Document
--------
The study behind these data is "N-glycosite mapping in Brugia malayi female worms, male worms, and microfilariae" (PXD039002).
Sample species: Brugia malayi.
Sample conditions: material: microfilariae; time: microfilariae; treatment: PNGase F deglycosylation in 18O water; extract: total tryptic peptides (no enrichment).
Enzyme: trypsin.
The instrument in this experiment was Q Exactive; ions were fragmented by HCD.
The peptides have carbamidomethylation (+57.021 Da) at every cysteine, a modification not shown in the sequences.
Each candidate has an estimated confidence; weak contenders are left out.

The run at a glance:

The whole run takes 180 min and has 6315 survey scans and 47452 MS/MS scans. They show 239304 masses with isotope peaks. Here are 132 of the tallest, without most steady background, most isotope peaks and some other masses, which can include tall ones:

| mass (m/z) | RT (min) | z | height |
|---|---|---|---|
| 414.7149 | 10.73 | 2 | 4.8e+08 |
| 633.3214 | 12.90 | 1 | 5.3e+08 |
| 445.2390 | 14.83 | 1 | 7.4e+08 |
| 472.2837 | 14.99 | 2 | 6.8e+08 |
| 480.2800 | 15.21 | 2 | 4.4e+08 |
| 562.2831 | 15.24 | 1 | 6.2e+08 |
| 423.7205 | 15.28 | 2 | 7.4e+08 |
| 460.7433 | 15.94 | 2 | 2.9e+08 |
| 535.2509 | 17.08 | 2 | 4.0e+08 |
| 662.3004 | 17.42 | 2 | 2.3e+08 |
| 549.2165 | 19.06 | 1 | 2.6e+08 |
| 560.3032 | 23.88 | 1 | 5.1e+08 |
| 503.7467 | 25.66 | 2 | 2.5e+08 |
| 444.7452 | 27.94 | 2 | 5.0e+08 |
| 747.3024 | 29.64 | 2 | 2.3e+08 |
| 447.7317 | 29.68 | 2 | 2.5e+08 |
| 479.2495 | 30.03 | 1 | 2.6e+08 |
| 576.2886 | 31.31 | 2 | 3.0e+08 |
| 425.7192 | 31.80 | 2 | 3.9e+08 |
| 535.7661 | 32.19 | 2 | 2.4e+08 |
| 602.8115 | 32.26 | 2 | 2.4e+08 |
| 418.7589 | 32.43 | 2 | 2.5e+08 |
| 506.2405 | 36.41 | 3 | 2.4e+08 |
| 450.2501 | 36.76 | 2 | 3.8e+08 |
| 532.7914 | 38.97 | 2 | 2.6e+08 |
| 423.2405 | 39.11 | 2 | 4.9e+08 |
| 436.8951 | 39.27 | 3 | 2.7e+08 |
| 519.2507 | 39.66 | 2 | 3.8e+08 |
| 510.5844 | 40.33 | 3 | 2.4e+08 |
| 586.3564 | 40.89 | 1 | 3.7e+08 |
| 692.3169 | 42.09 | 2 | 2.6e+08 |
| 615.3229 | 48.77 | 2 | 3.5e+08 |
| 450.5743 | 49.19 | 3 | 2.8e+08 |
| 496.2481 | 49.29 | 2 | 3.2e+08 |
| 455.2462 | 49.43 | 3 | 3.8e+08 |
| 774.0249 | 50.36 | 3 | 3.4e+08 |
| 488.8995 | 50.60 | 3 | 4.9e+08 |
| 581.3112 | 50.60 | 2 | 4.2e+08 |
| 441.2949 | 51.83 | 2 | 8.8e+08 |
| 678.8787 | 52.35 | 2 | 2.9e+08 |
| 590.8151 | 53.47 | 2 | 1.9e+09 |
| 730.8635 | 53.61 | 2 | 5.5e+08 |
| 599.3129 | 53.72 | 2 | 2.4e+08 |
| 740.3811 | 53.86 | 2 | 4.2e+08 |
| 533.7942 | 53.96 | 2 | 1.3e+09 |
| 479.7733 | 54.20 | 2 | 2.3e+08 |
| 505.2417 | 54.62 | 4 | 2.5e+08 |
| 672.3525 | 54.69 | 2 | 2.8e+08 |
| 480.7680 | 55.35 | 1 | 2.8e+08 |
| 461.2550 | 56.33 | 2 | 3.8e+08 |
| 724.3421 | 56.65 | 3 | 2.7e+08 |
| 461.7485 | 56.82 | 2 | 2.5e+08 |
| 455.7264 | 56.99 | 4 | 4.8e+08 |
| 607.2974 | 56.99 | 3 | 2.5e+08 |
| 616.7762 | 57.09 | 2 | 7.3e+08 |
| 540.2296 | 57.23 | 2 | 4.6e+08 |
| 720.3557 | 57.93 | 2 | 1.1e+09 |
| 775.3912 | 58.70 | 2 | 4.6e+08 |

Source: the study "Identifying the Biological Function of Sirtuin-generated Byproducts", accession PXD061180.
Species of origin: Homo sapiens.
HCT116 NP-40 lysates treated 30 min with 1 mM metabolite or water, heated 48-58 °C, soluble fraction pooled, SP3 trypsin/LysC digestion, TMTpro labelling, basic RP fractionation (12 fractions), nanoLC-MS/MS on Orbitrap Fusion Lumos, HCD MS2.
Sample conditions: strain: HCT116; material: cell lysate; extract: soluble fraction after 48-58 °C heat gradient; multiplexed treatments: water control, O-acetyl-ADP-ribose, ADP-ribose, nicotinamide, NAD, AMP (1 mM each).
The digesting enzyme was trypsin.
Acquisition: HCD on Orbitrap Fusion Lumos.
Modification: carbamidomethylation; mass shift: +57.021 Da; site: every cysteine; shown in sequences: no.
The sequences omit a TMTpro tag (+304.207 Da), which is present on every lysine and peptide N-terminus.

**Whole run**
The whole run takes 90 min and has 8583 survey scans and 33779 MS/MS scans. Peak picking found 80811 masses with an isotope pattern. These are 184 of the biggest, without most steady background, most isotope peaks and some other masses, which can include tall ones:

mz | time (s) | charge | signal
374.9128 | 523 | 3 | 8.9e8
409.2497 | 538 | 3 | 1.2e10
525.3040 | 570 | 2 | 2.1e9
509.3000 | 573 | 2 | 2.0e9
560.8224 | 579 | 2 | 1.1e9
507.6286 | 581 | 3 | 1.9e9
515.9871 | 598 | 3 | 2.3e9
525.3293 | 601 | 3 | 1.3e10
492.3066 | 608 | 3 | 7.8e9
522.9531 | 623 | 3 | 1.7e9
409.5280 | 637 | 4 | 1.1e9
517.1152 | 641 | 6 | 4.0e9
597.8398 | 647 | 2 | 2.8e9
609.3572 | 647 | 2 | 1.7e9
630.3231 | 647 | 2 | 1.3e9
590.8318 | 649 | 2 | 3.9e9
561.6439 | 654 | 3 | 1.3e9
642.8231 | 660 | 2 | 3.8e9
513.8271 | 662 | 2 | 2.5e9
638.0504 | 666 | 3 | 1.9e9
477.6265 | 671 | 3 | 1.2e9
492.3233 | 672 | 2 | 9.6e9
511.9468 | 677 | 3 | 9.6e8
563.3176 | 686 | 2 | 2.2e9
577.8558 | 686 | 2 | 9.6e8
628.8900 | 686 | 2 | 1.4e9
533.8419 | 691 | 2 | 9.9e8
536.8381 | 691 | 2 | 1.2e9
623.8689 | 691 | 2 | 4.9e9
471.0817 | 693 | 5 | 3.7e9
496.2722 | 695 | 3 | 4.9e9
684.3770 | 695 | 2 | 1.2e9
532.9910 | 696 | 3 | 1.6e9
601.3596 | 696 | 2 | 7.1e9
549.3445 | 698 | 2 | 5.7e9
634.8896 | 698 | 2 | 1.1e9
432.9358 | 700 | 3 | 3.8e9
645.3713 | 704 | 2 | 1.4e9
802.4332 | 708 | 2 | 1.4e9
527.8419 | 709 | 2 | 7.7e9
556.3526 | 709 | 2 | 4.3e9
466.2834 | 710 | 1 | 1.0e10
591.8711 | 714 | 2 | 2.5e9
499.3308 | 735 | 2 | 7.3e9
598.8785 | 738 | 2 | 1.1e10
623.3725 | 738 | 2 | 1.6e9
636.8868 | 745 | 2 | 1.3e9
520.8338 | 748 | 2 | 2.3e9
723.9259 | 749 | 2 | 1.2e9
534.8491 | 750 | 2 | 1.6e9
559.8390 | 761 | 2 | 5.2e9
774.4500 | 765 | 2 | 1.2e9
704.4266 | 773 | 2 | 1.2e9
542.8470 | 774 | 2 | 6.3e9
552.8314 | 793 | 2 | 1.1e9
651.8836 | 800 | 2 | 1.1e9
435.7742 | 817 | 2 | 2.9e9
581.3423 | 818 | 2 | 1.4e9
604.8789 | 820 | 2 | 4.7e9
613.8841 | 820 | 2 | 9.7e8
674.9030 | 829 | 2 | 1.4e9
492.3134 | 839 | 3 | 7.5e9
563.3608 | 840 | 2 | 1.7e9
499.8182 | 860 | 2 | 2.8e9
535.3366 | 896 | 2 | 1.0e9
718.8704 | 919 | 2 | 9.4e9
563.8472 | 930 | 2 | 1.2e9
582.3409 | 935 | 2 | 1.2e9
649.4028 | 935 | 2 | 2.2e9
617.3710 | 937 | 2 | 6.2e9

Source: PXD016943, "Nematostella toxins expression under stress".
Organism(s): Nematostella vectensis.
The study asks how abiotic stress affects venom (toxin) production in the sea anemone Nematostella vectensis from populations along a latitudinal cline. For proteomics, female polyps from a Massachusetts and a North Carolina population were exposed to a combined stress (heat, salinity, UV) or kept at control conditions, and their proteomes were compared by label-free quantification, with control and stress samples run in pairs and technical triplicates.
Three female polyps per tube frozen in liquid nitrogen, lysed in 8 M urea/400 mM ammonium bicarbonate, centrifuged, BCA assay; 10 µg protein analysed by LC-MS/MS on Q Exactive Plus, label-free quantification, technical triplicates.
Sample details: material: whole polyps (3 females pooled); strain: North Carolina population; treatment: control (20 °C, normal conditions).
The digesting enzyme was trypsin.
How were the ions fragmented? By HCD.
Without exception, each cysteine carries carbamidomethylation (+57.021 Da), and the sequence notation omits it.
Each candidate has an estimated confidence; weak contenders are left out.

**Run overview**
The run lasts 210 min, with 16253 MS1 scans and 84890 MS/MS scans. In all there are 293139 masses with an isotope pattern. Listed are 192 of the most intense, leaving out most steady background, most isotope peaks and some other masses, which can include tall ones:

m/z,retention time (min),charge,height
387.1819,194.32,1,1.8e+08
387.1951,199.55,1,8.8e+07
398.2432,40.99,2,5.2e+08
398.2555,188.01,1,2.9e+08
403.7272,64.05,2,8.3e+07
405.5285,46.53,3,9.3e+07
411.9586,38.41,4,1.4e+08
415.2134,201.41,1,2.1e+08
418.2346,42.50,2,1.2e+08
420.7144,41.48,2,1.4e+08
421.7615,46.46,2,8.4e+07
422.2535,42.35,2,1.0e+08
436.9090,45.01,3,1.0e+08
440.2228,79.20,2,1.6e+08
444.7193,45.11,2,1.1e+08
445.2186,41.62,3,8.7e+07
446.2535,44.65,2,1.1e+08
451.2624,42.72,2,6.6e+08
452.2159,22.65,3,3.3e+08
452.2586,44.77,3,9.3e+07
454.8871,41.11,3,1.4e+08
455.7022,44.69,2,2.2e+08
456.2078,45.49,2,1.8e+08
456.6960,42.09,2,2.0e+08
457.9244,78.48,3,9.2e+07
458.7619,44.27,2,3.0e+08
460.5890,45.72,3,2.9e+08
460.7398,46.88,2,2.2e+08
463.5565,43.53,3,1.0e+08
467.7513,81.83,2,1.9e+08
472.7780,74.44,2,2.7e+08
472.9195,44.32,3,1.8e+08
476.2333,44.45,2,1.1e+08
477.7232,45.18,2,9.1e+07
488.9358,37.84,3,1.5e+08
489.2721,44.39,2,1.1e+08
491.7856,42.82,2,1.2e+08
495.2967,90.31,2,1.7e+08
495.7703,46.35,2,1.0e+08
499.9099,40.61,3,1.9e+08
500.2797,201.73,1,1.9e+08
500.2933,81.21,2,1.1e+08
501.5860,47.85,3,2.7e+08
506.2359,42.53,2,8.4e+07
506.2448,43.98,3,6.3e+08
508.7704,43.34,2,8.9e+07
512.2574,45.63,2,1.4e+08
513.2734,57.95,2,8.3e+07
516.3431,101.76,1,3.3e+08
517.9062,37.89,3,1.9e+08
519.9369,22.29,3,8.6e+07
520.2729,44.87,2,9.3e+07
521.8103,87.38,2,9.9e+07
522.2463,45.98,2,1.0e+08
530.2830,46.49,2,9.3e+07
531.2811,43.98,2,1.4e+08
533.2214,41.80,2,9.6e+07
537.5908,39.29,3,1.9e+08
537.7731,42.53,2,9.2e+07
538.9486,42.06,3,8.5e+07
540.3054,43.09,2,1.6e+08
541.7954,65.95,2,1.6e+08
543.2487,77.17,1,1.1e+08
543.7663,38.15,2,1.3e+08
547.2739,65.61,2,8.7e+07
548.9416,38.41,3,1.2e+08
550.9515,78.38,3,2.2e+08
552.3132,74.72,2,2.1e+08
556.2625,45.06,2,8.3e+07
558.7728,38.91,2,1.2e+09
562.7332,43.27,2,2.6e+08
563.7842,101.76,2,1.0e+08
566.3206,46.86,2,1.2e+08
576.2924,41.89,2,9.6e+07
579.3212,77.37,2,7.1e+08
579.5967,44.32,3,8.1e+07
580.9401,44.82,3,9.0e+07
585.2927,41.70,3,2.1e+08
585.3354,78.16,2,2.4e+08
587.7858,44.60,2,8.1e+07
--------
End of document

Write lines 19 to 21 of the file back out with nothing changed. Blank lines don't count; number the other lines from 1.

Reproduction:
| 460.7433 | 15.94 | 2 | 2.9e+08 |
| 535.2509 | 17.08 | 2 | 4.0e+08 |
| 662.3004 | 17.42 | 2 | 2.3e+08 |